ltr: Vol. 44 Issue 6: p. 5
Chapter 1: Introduction
Jennifer L Ward
Steve Shadle
Pam Mofjeld


The University of Washington Libraries, in collaboration with OCLC, began a pilot project that resulted in the creation and launch of a new discovery and delivery platform called WorldCat Local. It enables users to search what were previously three separate catalogs as well as five article databases. The search interface is simple, which research has shown that users prefer.1 WorldCat Local also integrates what were previously separate delivery systems, resulting in a seamless, easier-to-use service. WorldCat Local debuted on April 30, 2007, when the University of Washington Libraries made it the default search box on its home page. The impact on delivery has been impressive, with users requesting and getting far more materials than when we had separate “silos” for discovery and delivery. WorldCat Local provides a new service environment to the library user. Because WorldCat Local integrates a number of data sources (local library catalog, consortial library catalog, digital collections, article databases) and library services (local and consortial catalog requesting, interlibrary loan, link resolving, direct full-text linking, and online reference services), it is important to have the functional experts in all of these areas involved in planning and implementation. This article explores why such a tool was desirable; describes various aspects of the implementation, the effect of usability on development, and the impact on discovery and delivery; and discusses future plans.

There have been many discussions in the library community on grand topics such as the future of the catalog, discovery to delivery, working at the network level, and syndication of information.1

The University of Washington Libraries used these same ideas as a springboard for internal conversations that brought together staff from across the system. As part of our strategic planning process, we thought about these topics and the needs of our users. We've long had concerns about our how well our users were able to find our rich array of resources, both print and online.

The 2005 OCLC report Perceptions of Libraries and Information Resources found that 84% of users start their information search with a search engine and only 2% start at a library page.2 We know from our user assessments that UW library users frequently start their information search in environments outside the library, particularly Google. Google works for users, so they continue to use it. Library staff members often express the sentiment that it's bad for people to use Google: “If only they knew how to find and then search our complex systems, they'd get much better information.” The reality is that users are reaching out to Google, Microsoft, and Yahoo! for their information needs, and we have to change our systems to make working at the network level (of Google, Microsoft, etc.) a success for our users.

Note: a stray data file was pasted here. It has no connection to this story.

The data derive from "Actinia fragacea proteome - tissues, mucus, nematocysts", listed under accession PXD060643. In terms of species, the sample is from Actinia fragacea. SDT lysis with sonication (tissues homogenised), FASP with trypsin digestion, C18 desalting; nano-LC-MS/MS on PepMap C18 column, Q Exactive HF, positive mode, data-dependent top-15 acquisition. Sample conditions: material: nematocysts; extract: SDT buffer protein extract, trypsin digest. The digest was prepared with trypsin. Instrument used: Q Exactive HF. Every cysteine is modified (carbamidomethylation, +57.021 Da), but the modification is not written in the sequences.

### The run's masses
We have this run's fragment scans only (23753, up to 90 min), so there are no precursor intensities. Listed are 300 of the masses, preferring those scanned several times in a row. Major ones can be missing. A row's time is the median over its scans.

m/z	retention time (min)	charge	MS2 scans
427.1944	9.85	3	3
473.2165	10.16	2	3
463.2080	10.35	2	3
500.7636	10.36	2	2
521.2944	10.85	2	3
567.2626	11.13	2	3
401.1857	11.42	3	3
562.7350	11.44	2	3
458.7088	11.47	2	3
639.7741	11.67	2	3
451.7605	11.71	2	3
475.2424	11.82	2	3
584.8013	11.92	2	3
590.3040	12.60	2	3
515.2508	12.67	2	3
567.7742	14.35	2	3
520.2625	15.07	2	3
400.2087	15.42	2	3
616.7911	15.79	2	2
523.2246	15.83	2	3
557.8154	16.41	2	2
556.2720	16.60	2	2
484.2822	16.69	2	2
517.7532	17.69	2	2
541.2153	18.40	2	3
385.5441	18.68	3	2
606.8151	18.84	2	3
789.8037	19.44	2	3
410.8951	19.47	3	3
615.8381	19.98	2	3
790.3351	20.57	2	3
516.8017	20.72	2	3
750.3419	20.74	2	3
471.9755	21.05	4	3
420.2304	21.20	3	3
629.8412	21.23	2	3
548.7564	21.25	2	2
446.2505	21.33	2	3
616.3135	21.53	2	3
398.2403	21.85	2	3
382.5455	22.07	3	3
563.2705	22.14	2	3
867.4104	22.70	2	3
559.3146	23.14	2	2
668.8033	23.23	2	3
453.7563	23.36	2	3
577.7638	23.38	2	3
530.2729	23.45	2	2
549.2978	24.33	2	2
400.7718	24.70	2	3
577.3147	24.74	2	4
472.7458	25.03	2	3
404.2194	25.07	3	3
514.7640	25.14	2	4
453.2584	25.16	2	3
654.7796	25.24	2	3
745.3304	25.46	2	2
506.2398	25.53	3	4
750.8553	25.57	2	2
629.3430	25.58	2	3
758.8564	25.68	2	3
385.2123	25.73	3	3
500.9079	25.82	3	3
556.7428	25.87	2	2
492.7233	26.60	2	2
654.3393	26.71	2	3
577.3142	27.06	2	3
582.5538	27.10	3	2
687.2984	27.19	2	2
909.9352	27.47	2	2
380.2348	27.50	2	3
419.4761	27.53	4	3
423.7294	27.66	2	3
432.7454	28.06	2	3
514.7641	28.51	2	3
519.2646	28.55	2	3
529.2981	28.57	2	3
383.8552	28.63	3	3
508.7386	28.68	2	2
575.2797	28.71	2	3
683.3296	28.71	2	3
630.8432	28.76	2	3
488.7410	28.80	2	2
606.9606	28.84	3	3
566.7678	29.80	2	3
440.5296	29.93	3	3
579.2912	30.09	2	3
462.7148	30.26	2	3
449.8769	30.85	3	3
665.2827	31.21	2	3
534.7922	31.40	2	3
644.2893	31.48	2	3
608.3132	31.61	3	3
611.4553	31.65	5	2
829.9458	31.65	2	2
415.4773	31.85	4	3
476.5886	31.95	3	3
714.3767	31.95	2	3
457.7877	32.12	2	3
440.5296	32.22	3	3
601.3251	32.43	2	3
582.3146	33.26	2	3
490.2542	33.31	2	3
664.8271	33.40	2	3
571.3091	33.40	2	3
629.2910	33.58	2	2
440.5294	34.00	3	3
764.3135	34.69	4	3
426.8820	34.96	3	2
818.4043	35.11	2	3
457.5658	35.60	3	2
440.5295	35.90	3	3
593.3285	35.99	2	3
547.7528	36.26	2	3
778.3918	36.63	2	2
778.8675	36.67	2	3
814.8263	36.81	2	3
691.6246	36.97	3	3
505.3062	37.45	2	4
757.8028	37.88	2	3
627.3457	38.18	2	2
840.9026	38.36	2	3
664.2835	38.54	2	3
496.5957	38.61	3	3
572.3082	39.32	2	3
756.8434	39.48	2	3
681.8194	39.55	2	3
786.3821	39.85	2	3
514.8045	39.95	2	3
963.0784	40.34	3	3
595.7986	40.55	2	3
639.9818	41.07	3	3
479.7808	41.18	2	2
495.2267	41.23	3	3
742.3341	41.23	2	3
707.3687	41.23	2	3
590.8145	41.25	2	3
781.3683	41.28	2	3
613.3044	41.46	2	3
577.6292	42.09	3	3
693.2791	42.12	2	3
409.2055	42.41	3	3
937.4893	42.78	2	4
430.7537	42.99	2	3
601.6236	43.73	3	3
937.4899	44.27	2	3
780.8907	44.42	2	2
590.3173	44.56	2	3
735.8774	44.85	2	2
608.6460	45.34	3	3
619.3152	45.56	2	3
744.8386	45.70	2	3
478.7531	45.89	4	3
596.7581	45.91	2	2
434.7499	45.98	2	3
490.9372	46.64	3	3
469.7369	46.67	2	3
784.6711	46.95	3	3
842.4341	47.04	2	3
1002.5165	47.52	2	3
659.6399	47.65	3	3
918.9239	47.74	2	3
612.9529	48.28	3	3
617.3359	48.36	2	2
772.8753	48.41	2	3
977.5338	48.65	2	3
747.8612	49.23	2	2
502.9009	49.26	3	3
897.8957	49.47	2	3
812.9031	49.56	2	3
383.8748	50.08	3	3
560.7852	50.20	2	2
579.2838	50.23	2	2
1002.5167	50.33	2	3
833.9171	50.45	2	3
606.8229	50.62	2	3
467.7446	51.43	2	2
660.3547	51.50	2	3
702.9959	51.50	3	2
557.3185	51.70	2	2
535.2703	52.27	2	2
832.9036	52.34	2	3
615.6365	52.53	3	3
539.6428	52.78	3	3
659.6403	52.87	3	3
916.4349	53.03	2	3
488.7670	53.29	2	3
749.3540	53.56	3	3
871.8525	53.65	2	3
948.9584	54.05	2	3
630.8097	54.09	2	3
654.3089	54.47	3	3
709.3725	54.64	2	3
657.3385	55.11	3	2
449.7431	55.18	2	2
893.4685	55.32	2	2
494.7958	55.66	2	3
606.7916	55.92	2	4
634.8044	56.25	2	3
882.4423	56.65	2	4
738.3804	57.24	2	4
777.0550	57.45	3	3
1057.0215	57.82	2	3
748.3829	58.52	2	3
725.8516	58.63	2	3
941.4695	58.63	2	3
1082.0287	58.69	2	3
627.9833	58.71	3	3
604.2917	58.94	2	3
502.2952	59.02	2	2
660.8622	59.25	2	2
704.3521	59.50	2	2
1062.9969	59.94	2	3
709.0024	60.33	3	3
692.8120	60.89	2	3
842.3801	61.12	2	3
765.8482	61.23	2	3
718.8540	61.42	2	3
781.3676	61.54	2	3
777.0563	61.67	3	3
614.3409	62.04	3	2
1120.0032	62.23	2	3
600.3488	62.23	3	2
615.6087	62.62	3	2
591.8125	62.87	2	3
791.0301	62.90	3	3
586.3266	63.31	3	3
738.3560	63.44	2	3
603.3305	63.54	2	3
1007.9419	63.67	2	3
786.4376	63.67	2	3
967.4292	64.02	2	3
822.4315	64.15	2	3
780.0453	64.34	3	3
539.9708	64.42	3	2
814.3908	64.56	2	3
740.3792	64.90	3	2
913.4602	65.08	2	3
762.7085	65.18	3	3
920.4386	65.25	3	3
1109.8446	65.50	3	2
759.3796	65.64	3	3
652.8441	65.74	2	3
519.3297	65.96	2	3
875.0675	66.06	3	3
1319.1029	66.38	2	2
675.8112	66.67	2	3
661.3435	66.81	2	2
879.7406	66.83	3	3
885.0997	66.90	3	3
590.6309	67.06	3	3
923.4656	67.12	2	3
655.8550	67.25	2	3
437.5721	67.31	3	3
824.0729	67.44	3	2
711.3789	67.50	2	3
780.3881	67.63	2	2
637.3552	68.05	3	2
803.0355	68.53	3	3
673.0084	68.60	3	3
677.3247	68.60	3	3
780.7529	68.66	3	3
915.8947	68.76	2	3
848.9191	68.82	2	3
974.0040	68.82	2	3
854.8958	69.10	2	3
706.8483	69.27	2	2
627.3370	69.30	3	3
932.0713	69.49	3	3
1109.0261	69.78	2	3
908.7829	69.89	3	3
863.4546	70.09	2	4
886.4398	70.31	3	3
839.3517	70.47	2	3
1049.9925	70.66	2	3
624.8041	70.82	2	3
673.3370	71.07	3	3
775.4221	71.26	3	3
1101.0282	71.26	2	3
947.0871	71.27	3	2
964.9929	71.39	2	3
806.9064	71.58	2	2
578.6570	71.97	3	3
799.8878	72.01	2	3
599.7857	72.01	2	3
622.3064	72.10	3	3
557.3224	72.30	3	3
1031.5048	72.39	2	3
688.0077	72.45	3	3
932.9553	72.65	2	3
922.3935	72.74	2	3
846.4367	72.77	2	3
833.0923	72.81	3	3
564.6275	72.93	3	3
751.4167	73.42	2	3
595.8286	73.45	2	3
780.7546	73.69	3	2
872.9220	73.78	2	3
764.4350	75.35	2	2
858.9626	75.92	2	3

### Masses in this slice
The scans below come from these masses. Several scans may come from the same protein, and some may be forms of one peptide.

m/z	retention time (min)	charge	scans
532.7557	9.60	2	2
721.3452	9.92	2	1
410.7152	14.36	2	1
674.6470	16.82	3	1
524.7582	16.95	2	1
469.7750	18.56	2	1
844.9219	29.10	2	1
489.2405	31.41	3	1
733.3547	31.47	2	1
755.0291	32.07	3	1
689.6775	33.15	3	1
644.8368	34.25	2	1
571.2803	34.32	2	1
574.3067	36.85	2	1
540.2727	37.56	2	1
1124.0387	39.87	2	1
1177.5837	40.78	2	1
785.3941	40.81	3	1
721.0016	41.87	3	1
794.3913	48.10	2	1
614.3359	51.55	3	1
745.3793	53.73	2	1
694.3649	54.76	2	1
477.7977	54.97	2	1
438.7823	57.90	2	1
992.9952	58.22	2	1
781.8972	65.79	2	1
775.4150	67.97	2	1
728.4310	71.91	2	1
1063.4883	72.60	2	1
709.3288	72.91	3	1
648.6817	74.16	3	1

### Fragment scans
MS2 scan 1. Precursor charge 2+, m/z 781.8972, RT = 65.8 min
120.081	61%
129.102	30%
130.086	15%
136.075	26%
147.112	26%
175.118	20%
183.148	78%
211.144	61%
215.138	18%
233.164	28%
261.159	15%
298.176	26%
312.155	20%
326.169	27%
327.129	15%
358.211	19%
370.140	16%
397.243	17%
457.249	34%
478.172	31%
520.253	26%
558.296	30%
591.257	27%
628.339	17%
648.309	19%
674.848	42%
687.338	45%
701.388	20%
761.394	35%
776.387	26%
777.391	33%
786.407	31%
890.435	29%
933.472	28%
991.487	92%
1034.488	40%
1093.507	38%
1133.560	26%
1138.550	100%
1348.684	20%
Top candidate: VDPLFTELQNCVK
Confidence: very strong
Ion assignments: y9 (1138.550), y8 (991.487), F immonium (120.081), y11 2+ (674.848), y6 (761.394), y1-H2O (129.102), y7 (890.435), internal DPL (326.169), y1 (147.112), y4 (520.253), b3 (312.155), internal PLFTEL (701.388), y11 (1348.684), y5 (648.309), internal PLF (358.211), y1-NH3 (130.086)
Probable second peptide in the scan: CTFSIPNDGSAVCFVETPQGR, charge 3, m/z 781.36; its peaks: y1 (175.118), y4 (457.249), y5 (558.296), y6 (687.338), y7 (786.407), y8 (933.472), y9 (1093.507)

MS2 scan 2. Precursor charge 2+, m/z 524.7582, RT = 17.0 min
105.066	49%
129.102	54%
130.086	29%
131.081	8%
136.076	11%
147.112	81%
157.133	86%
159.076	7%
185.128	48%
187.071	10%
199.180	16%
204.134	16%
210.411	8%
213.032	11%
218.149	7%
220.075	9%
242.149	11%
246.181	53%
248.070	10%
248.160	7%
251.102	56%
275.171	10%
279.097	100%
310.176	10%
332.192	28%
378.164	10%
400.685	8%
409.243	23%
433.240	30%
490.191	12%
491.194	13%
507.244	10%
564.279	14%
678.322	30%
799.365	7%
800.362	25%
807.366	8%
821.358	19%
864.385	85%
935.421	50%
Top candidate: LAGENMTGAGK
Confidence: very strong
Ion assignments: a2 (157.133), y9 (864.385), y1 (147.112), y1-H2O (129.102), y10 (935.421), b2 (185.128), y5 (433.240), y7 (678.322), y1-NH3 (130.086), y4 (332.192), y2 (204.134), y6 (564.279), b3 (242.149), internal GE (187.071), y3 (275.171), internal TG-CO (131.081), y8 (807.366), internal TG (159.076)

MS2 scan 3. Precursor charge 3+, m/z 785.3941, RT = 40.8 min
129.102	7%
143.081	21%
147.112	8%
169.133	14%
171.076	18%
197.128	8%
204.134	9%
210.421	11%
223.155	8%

One of the strategic directions of the UW Libraries Vision 2010 Strategic Plan is “Enhance user services.”3 Our goal is to “meet user needs by providing access to resources and services at the point of need and in the users' environments.” We strive to meet this goal through this initiative: “Build or integrate new tools and services for information discovery and delivery.” We wanted a tool that

  • provides a user-centric discovery interface
  • provides access to resources beyond the physical walls of the library by representing institution, group, and WorldCat holdings
  • incorporates library work flows without confusing the user
  • syndicates content to other user environments

We knew that creating such a tool required partnership beyond the UW Libraries. In the summer of 2006, the UW Libraries approached OCLC to gauge interest in a project to address the discovery-to-delivery issue. Could we create a service that would integrate our discovery “silos,” the catalog and article citations, and our delivery systems? OCLC was very interested in the idea, and we agreed to pilot a new discovery and delivery platform that became known as WorldCat Local.

1. Karen Calhoun, The Changing Nature of the Catalog and Its Integration with Other Discovery Tools, report prepared for the Library of Congress, March 17, 2006, (accessed May 20, 2008); Marshall Breeding, “Next-Generation Library Catalogs,” Library Technology Reports, July/Aug. 2007, Vol. 43 Issue 4 (Chicago, IL.: ALA TechSource, 2007); Lorcan Dempsey, “The Library Catalogue in the New Discovery Environment: Some Thoughts,” July 2006, in Ariadne, issue 48, (accessed May 28, 2008); Robin Murray, “Library Systems: Synthesise, Specialise, Mobilise,” July 2006, in Ariadne, issue 48, (accessed May 28, 2008); Lorcan Dempsey, “Discover, Locate,. . . Vertical and Horizontal Integration,” Lorcan Dempsey's Weblog, Nov. 20, 2005, (accessed May 28, 2008); Lorcan Dempsey, “Discovery Happens Elsewhere,” Lorcan Dempsey's Weblog, Sept. 16, 2007, (accessed May 28, 2008).
2. Cathy De Rosa, Perceptions of Libraries and Information Resources: A Report to the OCLC Membership, 2005, (accessed May 28, 2008).
3. University of Washington Libraries, “Vision 2010: The Libraries' 2006–2010 Strategic Plan,” (accessed May 28, 2008).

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  • Information Science
  • Library Science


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